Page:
For Taussig’s heroism under fire, refusal to leave his post though injured, and because he was materially helpful in getting USS Nevada underway during the battle, he received the Navy Cross, the second highest award for valor in combat.

In the aftermath of the battle, the full extent of Taussig’s injuries became apparent. He spent years in and out of the hospital, ultimately having his leg amputated in 1946. Three days after the surgery he was back at work.

Due to his injuries requiring frequent medical care, Taussig spent the remainder of the Second World War as a rehabilitation officer at military hospitals and as student-instructor at the Naval War College.

USS Nevada would be repaired and returned to the fleet less than a year after the devastating attack and would see combat in both the Atlantic and Pacific. She would provide fire support for amphibious landings at Attu, Normandy, the south of France, Iwo Jima, and Okinawa. After the war, the 30 year old warhorse was part of the fleet of obsolete and surplus ships used as the target fleet for the nuclear bomb tests at Bikini Island. Nevada was the intended target for the first test, named Able. Surviving the air burst, which was larger than the Hiroshima bomb by about 50%, the ship was later sunk for gunnery practice.

Taussig remained in the Navy until 1954, when he retired as a captain at the age of 34, the youngest in the Navy. He married Betty Bostwick Carney, daughter of future Chief of Naval Operations Admiral Robert Bostwick Carney. Taussig’s sister had married George Philip Jr, a Navy officer. Philip was commanding USS Twiggs when he went down with his ship in action 16 June, 1945. Philip, like Taussig, had received the Navy Cross during the war.

Taussig worked for various government agencies working in public relations for the next two and a half decades. He ran for Congress in 1956 but lost. In 1981, President Reagan appointed Taussig to be the Navy’s deputy assistant secretary of equal opportunity. He later became the assistant undersecretary for safety, a new position. He styled himself the “safety czar”.

In 1987 Taussig helped develop the Navy helicopter unit’s emergency air supply system called an “emergency egress device.” Navy officials claim the device has saved 140 aviators. He finally left government service in 1993 and retired to his home in Annapolis.

Taussig died of an embolism in December 1999, a week after the 58th anniversary of the attack on Pearl Harbor where he’d displayed such gallantry. He was survived by his wife (who passed in 2015), his son Joseph III, five grandchildren, and three great-granchildren. He was preceded in death by a daughter, Susan Graves.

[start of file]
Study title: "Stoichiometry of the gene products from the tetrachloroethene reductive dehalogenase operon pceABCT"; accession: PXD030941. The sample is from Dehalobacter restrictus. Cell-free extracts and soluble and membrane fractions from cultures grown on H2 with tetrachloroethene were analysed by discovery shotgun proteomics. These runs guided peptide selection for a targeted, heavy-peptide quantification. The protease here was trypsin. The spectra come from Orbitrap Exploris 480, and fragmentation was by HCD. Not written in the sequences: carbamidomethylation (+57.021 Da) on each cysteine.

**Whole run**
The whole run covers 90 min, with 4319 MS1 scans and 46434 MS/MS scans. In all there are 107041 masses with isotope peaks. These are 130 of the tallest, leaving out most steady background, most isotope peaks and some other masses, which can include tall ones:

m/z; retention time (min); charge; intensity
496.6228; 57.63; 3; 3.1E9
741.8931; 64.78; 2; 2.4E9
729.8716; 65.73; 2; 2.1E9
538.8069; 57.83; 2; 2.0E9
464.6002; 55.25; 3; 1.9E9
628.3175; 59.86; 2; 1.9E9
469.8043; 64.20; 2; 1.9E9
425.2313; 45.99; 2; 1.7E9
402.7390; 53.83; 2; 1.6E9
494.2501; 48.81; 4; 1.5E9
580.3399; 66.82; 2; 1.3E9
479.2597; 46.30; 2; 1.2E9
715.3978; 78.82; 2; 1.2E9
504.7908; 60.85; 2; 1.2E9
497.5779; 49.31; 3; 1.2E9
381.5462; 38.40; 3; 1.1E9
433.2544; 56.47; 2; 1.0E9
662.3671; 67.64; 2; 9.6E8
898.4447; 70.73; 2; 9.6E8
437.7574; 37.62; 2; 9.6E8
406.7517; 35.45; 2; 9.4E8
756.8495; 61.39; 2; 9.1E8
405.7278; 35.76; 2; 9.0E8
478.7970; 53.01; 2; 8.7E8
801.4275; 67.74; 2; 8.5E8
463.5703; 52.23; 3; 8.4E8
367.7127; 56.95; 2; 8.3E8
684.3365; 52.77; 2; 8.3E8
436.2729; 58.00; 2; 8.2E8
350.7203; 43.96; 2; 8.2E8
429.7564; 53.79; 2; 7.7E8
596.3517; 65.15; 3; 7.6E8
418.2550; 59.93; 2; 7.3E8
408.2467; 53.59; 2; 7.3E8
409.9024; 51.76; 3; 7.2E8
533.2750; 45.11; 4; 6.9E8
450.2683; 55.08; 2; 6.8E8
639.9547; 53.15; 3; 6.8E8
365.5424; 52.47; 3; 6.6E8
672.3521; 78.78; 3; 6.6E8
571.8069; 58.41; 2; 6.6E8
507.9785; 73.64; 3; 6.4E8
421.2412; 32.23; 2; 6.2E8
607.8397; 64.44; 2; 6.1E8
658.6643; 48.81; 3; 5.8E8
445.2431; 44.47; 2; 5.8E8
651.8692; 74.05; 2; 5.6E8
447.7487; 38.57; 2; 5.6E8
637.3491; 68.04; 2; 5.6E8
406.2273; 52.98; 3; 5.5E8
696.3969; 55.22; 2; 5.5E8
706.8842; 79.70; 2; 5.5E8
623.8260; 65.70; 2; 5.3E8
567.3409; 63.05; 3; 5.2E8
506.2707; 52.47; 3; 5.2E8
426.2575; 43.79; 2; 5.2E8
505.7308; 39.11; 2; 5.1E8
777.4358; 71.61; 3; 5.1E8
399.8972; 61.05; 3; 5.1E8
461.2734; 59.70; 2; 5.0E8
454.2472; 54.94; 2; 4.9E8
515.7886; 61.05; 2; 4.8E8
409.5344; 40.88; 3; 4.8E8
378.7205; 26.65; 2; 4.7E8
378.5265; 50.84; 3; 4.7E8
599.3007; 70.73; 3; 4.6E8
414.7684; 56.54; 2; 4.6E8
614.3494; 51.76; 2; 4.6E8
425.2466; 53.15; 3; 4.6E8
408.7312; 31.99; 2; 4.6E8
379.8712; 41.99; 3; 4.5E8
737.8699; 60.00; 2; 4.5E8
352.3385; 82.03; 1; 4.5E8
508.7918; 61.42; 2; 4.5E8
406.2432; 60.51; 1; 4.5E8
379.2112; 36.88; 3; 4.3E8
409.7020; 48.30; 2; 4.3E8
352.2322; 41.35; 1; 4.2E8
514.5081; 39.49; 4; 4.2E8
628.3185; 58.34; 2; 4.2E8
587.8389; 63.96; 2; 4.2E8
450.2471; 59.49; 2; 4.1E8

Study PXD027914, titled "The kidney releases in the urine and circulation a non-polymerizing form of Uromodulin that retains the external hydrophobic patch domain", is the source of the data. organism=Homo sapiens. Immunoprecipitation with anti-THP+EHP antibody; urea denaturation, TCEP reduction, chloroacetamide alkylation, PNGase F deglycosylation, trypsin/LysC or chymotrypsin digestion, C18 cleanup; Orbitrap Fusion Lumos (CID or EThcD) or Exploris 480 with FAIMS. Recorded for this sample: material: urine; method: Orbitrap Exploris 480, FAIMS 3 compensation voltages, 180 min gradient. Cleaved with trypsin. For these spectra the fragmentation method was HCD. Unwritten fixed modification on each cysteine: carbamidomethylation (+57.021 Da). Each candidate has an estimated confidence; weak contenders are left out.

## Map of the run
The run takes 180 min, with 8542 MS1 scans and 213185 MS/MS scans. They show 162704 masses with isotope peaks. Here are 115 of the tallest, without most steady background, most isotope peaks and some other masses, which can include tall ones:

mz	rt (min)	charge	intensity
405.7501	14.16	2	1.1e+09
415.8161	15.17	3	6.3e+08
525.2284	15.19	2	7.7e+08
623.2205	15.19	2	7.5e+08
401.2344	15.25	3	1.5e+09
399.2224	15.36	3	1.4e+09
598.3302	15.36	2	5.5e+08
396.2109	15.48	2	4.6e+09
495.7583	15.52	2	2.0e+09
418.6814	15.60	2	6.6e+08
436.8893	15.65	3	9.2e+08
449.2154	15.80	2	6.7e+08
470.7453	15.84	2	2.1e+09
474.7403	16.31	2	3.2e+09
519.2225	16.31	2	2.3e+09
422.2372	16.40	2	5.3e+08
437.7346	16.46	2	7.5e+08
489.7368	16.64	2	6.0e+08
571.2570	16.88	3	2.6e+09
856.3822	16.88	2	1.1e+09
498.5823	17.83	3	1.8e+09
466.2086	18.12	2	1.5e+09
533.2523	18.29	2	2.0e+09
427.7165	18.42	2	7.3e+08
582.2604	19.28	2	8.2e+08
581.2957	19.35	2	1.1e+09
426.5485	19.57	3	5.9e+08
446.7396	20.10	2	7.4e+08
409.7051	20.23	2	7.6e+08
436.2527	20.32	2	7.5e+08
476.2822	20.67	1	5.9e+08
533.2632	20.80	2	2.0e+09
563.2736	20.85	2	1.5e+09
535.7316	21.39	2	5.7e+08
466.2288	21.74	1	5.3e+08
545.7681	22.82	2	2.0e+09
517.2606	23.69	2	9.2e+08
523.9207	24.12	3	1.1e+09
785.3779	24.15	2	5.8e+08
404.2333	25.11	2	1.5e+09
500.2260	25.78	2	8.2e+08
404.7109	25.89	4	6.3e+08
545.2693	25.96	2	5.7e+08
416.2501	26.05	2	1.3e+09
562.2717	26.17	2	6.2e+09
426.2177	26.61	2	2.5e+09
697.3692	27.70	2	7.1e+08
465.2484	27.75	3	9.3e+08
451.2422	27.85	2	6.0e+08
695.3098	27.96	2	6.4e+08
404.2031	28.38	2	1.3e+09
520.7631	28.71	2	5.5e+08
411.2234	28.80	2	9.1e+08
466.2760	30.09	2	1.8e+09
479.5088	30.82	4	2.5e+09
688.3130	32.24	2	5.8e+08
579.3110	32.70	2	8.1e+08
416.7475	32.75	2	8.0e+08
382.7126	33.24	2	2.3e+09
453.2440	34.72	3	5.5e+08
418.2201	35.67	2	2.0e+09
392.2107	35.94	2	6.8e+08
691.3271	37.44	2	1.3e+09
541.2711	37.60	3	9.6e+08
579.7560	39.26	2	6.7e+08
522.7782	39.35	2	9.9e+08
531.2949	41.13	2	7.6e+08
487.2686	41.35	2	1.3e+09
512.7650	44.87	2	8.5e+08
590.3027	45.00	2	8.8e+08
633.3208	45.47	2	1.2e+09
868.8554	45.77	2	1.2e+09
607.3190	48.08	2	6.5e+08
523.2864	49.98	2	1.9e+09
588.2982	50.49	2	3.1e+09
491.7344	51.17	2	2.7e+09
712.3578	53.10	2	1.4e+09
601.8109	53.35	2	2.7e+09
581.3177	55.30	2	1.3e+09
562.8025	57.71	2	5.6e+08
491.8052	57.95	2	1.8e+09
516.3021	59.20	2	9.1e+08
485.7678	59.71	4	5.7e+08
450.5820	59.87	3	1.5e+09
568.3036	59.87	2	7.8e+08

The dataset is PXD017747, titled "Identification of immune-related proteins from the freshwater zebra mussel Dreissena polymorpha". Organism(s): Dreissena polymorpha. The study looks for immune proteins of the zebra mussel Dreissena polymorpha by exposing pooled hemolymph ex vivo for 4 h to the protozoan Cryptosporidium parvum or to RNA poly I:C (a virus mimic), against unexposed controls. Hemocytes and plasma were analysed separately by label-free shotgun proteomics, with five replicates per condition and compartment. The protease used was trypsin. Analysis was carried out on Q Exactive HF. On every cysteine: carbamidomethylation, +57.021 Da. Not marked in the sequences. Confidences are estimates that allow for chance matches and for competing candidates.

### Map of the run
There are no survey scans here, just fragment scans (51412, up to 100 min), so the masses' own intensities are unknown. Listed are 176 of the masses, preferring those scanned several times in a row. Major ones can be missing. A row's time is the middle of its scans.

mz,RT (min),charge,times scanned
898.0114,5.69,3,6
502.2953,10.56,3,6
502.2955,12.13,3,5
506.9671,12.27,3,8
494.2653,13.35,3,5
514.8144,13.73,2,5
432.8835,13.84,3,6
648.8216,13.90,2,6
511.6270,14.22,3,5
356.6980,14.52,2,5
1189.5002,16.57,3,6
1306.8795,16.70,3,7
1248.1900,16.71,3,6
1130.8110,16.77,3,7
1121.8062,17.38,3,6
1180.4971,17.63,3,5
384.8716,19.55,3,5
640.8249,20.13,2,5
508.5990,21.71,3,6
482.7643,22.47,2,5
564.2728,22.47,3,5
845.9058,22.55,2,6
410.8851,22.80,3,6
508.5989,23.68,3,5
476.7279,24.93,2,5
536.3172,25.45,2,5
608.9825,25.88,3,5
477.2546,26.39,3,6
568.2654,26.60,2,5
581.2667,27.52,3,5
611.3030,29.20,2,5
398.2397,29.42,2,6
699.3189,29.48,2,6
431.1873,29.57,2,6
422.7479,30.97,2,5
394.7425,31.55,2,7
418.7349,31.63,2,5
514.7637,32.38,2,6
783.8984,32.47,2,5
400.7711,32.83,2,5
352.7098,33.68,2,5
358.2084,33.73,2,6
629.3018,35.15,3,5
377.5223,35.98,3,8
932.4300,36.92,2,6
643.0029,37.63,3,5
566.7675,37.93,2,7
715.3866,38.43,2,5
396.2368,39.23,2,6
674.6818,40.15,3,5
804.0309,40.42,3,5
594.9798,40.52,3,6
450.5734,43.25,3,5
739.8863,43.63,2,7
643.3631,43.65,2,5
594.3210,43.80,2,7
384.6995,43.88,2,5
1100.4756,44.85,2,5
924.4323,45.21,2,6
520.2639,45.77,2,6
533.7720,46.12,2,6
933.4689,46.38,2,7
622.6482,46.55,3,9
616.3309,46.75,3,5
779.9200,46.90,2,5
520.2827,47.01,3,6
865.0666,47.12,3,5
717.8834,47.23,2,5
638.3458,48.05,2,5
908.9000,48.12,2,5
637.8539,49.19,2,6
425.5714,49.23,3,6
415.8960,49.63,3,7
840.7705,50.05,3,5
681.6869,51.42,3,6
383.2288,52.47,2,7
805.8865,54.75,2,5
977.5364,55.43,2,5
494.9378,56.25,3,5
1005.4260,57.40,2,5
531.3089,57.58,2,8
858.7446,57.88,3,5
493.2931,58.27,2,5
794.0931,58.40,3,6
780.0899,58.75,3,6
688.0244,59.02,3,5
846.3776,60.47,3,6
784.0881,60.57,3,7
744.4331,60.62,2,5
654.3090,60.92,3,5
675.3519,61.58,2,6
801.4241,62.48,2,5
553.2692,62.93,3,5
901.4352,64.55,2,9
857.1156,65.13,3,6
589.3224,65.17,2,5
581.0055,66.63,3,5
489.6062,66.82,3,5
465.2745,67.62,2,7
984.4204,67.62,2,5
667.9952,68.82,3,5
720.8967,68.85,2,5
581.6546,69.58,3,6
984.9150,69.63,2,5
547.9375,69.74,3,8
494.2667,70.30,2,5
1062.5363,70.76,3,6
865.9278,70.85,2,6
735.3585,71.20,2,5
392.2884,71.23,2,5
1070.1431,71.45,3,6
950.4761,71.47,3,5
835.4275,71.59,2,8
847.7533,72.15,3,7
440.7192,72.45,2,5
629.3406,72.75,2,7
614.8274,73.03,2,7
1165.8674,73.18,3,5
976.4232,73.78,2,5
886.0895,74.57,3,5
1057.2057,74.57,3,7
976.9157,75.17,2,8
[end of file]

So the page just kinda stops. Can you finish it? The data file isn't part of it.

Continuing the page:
Category: Historical, Navy, Navy Cross, Valor, We Remember

Inline Feedbacks
View all comments

Hand Salute. Ready, Two!

Thanks again, Mason.


Wow. Just wow.


Not only “…that such men lived…” but also; “…that such ships were built and manned by such men!” Molly Brown didn’t have anything on USS Nevada.

BZ to Ensign (Captain Ret) Taussig, USS Nevada, and the Sailors that served Her so gallantly.

Since there are no Nevada Class Battle Wagons left, maybe we should un mothball an Iowa Class to fire a proper Gun Salute for those Heroes. Just saying. Somebody grab that picture from the FGS and post it right here….HARDCORE!

Found this little video digging around on the inherwebz:


Mason, Once again, THANK YOU so much for sharing another story of VALOR. Found some interesting tidbits: Mason wrote: “He married Betty Bostwick Carney…” Joe and Betty were married in Washington, DC on 2 December 1943. Mrs. Efrem Zimbalist, Jr. was the Matron of Honor at their wedding:——-en–20–1–txt-txIN——–1 Yes, THAT Efrem Zimbalist, Jr. Mrs. Efrem Zimbalist, Jr. was Emily Munroe McNair, an actress who was Zimbalist’s first wife. Sadly, she passed away from cancer in 1950. Emily’s Father was RADM Laurance North McNair, who graduated from the Naval Academy in 1905. Additionally, Betty Bostwick Carney’s Brother was Gen Robert Bostwick Carney Jr. who was the former Commander of Marine Barracks in Washington, D. C. from 1964-1968. “Robert Carney entered Marine Corps Service in 1941 and was commissioned in April 1942. Robert Bostwick Carney Jr., 63, a retired Marine Corps brigadier general who was a veteran of World War II and Vietnam, died of arteriosclerosis March 9 at his home in Arlington. Gen. Carney received his Marine commission in 1942. During World War II, he served in the Pacific, where he took part in the fight for Bougainville. He commanded a company of the Fourth Marine Division on Iwo Jima, where he led an assault on Mount Suribachi. He received the Bronze Star and Purple Heart for his actions at Iwo Jima. After the war, he held several assignments in Japan, Taiwan and this country. In the late 1950s, he was a special assistant to the Marine Corps commandant.… Read more »


Yeah, Ex covered it pretty well, Wow, Just Wow. Rest in peace, Captain.